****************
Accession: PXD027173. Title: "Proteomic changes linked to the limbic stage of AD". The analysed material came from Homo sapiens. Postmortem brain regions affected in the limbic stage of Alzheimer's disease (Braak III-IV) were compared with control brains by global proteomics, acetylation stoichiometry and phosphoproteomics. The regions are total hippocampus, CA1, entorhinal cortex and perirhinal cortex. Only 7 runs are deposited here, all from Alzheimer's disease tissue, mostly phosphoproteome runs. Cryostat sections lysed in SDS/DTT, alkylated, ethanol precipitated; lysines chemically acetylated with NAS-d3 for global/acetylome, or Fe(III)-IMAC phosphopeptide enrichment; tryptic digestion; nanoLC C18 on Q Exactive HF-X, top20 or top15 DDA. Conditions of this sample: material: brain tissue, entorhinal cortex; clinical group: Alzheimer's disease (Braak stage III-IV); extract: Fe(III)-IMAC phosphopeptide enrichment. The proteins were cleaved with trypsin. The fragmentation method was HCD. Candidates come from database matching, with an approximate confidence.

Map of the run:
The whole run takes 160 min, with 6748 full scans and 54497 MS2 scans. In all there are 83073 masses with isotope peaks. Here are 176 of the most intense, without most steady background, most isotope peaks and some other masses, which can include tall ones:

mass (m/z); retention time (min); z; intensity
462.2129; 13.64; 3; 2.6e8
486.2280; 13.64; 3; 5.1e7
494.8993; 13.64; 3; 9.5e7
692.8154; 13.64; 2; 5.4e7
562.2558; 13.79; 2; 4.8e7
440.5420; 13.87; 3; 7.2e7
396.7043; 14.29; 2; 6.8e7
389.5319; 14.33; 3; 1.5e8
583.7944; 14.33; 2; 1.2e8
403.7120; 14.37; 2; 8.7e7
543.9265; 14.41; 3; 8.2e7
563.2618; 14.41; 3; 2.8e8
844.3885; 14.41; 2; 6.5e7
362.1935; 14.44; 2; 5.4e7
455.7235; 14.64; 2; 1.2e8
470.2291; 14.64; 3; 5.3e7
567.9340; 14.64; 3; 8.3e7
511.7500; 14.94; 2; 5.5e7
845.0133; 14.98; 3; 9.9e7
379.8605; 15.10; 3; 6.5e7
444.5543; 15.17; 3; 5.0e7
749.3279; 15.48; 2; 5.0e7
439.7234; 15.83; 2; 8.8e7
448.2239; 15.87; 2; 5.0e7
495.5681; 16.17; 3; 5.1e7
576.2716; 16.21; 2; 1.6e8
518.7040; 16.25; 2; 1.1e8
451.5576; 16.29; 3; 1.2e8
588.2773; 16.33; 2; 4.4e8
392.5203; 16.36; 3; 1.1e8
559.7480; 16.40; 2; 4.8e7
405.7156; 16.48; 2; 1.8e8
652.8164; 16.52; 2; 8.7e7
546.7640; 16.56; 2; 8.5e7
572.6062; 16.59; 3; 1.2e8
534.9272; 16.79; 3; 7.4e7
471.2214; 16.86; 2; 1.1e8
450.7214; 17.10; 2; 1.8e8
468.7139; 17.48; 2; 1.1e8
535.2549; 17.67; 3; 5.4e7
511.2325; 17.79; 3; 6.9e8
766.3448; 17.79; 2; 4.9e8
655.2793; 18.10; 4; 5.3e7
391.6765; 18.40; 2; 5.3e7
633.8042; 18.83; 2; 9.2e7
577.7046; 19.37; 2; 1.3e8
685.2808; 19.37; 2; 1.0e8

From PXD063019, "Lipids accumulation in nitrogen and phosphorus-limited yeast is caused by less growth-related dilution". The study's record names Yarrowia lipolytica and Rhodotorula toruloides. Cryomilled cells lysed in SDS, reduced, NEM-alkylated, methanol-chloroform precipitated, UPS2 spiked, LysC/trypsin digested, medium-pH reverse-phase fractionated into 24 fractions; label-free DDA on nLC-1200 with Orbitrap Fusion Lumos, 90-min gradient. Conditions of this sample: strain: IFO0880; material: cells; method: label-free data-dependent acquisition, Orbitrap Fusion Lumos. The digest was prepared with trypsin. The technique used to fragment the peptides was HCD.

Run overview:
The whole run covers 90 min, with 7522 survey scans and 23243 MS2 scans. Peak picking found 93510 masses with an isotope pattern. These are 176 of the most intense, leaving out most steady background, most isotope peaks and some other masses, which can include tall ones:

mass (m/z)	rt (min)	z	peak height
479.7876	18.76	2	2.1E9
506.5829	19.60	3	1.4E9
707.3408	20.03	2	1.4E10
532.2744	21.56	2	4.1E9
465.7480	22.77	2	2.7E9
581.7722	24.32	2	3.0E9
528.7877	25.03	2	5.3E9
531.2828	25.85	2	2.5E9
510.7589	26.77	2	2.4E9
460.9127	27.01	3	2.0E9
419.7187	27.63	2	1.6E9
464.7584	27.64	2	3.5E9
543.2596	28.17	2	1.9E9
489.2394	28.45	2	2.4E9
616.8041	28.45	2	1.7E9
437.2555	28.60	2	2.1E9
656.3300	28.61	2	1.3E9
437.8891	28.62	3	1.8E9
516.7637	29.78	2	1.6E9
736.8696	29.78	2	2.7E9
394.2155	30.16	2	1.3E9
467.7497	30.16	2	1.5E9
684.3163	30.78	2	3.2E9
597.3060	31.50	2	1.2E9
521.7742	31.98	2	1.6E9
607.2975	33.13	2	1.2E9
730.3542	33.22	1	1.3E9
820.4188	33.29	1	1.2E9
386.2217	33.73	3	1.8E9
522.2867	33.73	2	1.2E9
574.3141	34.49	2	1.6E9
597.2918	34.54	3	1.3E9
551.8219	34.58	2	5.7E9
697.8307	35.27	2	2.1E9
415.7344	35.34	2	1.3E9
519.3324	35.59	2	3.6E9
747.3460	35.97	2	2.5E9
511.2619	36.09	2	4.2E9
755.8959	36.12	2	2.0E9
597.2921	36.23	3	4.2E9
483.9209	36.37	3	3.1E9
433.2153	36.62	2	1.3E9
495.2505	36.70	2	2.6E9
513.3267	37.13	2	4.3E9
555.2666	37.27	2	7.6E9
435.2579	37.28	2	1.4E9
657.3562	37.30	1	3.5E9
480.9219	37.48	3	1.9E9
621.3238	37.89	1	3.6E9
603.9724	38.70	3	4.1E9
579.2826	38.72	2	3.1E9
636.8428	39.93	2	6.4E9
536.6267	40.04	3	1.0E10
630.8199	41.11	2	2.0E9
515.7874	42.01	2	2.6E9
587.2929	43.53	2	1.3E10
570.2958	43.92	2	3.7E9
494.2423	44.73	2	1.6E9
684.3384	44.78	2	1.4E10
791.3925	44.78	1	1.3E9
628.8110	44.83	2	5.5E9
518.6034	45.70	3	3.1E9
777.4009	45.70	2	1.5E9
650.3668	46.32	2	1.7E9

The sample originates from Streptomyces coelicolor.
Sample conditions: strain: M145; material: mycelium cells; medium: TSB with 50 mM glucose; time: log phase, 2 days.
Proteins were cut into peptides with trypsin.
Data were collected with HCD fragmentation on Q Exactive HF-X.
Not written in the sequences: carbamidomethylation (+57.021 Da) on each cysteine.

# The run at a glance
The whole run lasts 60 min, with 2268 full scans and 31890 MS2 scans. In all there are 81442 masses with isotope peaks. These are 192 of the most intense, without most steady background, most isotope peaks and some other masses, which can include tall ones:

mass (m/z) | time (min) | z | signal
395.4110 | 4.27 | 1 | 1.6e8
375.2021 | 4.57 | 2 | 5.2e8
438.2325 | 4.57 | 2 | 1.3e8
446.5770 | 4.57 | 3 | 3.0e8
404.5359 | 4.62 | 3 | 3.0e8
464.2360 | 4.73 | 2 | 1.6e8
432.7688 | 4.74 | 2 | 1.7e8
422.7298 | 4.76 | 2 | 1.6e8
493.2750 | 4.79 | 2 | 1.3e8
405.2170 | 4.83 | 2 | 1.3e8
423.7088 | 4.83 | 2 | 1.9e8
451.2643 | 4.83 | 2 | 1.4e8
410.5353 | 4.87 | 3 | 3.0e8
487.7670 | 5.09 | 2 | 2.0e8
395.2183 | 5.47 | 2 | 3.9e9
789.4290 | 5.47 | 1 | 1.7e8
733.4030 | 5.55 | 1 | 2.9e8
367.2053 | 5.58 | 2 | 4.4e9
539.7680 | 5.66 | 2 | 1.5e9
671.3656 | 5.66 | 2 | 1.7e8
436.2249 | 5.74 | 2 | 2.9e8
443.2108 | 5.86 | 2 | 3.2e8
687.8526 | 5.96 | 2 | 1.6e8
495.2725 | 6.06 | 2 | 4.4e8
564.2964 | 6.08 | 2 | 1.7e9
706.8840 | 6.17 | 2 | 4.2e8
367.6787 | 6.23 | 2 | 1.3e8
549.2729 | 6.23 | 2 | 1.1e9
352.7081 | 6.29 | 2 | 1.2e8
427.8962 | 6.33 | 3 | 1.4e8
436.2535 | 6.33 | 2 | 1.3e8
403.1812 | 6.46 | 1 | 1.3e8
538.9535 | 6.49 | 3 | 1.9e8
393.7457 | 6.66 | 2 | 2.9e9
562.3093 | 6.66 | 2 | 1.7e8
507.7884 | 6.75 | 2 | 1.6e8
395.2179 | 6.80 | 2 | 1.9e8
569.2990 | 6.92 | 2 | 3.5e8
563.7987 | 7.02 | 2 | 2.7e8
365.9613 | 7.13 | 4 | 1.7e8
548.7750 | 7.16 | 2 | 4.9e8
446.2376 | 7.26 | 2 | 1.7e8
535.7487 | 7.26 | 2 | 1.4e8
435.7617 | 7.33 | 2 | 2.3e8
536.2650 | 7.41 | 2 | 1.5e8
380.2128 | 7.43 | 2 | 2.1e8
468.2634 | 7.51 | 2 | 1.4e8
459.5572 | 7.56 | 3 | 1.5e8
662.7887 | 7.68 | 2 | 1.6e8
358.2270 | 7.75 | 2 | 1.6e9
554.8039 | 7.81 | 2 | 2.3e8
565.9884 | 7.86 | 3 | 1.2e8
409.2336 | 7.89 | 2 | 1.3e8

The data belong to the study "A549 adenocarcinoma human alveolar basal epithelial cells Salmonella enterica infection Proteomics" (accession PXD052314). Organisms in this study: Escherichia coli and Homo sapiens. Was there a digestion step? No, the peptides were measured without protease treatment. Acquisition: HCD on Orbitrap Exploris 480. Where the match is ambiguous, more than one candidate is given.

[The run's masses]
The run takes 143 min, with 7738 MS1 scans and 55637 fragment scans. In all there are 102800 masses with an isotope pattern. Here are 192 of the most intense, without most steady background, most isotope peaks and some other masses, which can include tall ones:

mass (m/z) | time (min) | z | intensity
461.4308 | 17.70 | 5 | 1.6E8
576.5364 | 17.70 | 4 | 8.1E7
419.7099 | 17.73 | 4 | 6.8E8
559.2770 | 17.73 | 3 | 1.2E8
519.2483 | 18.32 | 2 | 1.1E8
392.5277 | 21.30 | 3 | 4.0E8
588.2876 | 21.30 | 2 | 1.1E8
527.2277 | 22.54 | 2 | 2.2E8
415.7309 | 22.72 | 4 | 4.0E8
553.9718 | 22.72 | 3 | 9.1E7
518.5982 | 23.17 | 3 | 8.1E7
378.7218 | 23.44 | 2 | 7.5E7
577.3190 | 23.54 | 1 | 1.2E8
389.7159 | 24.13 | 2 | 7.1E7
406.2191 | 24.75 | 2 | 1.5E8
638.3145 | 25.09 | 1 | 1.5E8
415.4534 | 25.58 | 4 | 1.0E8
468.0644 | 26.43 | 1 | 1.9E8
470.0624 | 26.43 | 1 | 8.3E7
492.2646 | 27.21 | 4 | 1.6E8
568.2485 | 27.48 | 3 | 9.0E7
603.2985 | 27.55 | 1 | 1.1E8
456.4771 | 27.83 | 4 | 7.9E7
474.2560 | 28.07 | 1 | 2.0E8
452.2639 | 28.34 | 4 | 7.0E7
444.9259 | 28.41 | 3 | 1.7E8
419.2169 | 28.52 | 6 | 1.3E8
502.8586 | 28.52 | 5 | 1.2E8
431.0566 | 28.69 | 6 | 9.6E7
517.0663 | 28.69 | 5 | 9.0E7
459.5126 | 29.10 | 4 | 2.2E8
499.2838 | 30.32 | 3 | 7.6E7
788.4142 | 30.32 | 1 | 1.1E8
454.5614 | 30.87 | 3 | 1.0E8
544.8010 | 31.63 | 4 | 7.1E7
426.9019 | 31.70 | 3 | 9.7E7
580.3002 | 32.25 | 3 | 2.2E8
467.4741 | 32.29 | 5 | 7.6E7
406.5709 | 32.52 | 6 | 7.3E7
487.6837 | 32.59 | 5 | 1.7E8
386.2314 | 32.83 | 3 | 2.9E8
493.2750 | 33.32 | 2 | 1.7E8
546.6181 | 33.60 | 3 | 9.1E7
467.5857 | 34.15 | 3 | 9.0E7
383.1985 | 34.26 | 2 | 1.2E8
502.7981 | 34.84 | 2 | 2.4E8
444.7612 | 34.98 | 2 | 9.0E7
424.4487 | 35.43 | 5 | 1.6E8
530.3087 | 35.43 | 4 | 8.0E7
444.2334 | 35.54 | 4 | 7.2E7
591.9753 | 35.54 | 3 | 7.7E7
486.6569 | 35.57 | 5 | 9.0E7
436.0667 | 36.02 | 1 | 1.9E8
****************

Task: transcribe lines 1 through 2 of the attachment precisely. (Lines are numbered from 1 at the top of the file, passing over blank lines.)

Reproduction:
Accession: PXD027173. Title: "Proteomic changes linked to the limbic stage of AD". The analysed material came from Homo sapiens. Postmortem brain regions affected in the limbic stage of Alzheimer's disease (Braak III-IV) were compared with control brains by global proteomics, acetylation stoichiometry and phosphoproteomics. The regions are total hippocampus, CA1, entorhinal cortex and perirhinal cortex. Only 7 runs are deposited here, all from Alzheimer's disease tissue, mostly phosphoproteome runs. Cryostat sections lysed in SDS/DTT, alkylated, ethanol precipitated; lysines chemically acetylated with NAS-d3 for global/acetylome, or Fe(III)-IMAC phosphopeptide enrichment; tryptic digestion; nanoLC C18 on Q Exactive HF-X, top20 or top15 DDA. Conditions of this sample: material: brain tissue, entorhinal cortex; clinical group: Alzheimer's disease (Braak stage III-IV); extract: Fe(III)-IMAC phosphopeptide enrichment. The proteins were cleaved with trypsin. The fragmentation method was HCD. Candidates come from database matching, with an approximate confidence.

Map of the run: